PRITI Patel has postponed publishing the details of the tourist quarantine plan after a growing backlash from MPs and tourism bosses.
The Home Secretary had been expected to reveal the controversial plans to MPs today, with them then coming into force on June 8.
They were expected to see visitors and returning Brits forced to self-isolate for 14 days upon arrival.
This would have people under the restrictions allowed to leave home for get food, and just a fifth face spot checks.
Travellers will also be able to board public transport to wherever they will quarantine.
The rules would also only be in place for an initial three weeks, with the first review on June 29.
Those found to have breached the rules will still be fined £1000, but the measures are not as strict as industry feared, or those imposed in European nations.
In other countries travellers arriving at airports and ports have been forced to stay at hotels and have food delivered, but the same won’t be the case in Britain.
Some 124 chief executives and owners of businesses had bashed the plan, and warned it would lead to 60 per cent of travel jobs being axed.
MPs and experts also urged the Government to rethink its 14-day quarantine for anyone flying into Britain — to avoid killing off the travel industry.
The call came as it was revealed on one day last week just 23 passengers used Gatwick Airport. It usually handles 45,000 people a day.
Now the plans will be revealed tomorrow, fuelling speculation the Government is set to compromise.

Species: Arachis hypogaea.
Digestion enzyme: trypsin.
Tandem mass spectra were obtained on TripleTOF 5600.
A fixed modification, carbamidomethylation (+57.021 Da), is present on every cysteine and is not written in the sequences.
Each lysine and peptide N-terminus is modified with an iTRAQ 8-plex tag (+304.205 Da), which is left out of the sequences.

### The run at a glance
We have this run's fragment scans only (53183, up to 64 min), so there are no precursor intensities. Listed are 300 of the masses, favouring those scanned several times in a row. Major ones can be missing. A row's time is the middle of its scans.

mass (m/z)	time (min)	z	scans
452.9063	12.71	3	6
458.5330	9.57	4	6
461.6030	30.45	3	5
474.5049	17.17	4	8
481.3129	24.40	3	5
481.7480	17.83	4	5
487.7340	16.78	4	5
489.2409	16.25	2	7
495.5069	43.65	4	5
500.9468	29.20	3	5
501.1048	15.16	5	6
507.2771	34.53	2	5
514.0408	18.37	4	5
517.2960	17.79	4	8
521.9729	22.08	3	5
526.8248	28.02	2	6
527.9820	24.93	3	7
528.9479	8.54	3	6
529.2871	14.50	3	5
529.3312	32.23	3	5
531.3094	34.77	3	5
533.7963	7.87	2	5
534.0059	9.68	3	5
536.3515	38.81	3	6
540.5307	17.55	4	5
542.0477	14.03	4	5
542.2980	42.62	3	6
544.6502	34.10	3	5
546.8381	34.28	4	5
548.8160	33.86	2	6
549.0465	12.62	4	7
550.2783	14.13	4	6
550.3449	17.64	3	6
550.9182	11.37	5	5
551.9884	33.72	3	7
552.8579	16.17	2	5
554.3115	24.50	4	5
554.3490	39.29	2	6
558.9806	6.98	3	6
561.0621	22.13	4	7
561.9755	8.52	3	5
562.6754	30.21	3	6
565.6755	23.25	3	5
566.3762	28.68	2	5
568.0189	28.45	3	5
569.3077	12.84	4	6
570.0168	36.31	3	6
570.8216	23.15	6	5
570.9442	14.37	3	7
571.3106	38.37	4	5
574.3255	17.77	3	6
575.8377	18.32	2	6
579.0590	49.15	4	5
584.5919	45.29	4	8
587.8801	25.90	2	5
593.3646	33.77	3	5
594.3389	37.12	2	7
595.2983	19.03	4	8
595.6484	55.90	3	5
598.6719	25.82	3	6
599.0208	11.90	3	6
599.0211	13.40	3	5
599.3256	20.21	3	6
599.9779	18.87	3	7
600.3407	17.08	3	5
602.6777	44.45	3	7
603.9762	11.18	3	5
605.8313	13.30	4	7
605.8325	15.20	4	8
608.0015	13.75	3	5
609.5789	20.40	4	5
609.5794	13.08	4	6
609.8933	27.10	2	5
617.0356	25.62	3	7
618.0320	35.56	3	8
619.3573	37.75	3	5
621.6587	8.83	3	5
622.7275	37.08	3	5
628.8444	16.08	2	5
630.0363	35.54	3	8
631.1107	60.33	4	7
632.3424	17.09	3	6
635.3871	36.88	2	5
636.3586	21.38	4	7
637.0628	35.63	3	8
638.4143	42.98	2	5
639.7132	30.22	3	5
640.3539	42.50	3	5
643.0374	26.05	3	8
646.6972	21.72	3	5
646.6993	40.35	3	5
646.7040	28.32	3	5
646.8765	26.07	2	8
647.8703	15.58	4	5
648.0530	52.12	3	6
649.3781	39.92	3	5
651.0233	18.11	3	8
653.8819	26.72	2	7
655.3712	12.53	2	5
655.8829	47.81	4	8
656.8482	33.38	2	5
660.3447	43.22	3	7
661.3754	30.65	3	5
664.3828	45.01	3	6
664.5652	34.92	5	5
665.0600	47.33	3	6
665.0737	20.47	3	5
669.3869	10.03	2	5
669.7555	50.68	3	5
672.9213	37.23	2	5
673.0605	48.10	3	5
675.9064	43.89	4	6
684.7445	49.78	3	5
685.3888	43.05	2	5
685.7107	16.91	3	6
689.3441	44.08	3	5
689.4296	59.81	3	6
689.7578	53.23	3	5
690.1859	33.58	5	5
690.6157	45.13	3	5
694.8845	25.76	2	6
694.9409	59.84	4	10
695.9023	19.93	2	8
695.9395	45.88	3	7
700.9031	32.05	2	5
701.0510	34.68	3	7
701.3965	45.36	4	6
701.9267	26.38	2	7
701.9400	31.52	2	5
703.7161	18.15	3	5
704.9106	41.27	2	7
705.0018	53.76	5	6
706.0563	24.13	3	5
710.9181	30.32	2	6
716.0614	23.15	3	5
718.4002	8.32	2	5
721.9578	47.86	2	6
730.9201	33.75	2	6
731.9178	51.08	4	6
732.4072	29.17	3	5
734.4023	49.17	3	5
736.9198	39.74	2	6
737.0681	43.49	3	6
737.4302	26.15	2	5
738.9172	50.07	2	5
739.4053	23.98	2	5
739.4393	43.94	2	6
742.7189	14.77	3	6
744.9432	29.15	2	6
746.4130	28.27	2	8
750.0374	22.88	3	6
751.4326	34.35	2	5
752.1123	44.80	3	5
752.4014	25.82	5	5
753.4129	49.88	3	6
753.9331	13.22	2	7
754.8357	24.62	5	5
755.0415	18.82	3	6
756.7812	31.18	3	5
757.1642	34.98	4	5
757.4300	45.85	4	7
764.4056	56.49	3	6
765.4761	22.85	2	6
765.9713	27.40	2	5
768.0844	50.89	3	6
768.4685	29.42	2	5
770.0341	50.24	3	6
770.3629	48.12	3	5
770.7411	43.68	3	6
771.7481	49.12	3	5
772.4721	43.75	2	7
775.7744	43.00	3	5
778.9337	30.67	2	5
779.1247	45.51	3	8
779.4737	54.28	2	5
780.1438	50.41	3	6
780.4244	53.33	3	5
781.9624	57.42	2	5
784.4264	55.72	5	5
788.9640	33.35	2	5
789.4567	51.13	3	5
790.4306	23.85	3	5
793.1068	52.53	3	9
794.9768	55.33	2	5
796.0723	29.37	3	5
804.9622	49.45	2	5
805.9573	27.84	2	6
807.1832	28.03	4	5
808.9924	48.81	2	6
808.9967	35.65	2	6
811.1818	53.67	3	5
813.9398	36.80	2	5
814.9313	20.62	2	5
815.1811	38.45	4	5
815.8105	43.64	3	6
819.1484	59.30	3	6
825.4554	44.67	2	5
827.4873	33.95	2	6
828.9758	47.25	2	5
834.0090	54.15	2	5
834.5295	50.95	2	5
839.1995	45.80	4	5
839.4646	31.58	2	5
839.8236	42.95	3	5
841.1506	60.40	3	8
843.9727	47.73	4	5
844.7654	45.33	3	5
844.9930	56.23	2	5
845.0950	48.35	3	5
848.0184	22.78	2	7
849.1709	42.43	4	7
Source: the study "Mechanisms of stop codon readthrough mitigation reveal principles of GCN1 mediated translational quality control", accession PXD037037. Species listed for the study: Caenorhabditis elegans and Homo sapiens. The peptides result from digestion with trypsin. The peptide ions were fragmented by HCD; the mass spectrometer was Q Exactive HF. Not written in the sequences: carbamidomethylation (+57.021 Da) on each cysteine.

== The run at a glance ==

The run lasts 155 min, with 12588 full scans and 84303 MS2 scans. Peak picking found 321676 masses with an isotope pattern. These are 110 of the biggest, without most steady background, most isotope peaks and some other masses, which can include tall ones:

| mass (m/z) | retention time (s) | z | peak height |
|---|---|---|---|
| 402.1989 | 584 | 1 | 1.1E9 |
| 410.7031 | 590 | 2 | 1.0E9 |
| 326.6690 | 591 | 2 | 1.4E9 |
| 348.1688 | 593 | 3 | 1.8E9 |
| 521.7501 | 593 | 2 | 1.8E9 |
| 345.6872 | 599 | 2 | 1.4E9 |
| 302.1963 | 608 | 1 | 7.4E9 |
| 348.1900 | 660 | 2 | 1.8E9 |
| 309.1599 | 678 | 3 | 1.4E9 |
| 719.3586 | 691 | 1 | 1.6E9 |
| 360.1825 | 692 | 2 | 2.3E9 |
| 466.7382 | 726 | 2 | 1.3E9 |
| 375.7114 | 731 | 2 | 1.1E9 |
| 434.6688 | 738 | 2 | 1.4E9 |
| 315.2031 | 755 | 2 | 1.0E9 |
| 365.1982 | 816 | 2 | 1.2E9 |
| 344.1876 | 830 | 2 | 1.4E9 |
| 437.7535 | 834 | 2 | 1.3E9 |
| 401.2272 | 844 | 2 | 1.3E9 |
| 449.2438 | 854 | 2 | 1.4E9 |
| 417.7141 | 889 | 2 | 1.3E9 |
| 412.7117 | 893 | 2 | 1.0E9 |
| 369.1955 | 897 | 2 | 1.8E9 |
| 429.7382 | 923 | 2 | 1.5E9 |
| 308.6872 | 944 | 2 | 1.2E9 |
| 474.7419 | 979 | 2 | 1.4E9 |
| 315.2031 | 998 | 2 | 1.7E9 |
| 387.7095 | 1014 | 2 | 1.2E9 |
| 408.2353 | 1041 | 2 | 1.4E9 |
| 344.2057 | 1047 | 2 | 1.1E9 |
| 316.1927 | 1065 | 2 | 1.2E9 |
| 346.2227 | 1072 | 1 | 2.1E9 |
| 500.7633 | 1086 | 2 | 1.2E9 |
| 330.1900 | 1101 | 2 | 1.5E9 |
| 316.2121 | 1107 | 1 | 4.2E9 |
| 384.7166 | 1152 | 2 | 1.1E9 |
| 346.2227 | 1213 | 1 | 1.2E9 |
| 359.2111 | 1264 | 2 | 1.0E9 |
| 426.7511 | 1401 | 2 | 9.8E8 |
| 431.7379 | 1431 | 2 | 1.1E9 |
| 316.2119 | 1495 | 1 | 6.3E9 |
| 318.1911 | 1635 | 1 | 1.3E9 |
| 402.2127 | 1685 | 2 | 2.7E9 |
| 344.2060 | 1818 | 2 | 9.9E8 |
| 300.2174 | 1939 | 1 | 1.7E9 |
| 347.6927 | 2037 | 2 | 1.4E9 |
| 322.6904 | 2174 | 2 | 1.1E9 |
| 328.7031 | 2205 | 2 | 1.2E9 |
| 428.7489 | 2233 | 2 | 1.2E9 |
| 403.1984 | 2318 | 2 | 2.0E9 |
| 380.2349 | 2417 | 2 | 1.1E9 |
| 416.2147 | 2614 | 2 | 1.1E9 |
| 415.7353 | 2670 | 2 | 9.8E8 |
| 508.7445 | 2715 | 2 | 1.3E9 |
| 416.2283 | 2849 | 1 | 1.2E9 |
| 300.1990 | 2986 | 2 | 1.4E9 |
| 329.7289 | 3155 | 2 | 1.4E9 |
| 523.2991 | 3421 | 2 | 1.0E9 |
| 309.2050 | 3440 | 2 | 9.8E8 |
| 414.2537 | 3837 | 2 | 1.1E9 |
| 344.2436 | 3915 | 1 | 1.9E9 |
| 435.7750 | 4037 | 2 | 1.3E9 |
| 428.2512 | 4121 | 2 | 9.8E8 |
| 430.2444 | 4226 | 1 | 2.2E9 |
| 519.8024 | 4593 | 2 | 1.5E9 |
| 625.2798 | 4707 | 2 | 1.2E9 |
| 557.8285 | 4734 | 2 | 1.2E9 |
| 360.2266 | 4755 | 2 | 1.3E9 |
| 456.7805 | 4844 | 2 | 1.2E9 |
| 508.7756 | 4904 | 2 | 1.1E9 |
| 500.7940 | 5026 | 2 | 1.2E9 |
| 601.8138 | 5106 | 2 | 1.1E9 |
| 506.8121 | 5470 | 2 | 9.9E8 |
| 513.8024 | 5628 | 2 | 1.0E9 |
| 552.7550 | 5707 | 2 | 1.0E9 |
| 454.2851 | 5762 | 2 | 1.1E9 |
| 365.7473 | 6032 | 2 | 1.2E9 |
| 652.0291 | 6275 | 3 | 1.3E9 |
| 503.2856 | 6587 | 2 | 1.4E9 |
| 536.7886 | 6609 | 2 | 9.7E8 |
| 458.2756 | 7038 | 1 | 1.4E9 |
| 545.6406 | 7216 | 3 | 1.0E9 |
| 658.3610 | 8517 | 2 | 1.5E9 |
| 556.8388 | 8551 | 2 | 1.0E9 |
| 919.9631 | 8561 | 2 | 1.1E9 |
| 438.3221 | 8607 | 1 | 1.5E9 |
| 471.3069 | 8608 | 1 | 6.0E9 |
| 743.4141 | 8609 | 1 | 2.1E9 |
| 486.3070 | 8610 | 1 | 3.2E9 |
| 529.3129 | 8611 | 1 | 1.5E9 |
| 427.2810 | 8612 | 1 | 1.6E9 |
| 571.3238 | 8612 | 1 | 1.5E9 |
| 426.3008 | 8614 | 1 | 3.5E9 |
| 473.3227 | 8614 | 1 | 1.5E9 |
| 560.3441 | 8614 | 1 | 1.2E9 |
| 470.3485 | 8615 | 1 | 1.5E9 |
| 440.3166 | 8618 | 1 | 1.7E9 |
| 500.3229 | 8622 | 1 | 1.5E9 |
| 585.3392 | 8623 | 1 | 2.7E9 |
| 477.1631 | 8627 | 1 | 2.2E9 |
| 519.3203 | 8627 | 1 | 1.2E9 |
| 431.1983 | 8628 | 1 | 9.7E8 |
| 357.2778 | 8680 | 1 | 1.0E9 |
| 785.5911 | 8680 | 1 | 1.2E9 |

George Morgan-Grenville, the chief executive of tour operator Red Savannah, said: “By pursuing its quarantine plans without due regard for the economic consequences, the Government is choosing to ignore the devastation it will cause to companies, to employment and to the lives of all those whose jobs will be lost.
“The quarantine measures are a blunt weapon which will bring only economic disaster.”
Tory MP Henry Smith, whose Crawley constituency covers Gatwick said: “It sounds good, to stop people at the borders so we don’t get re-infections of Covid-19.
“But I don’t think it is going to be a benefit to public health and will prolong the economic damage.”
EasyJet boss Johan Lundgren said: “It was frustrating the Government chose not to consult our industry.
“British holidaymakers will think twice about going abroad if they have to return to quarantine for 14 days.”
Now Boris Johnson has been tipped to back air bridges to low-infection countries in a bid to see off the revolt from his own party.
He earlier announced the scheme, saying: “To prevent re-infection from abroad, I am serving notice that it will soon be the time – with transmission significantly lower – to impose quarantine on people coming into this country by air.”
Former transport minister Stephen Hammond today claimed that air bridges would be a “sensible, targeted response”.
The Tory MP said: “I think the idea of air bridges are the right way forward.
“I think, as we’ve seen across the world, people are taking measures out of the lockdown and this targeted approach would be a much more sensible way to behave.”
It came as Portugal and Greece boosted Brits chances of a Summer holiday after saying they were ready to welcome back UK tourists within days.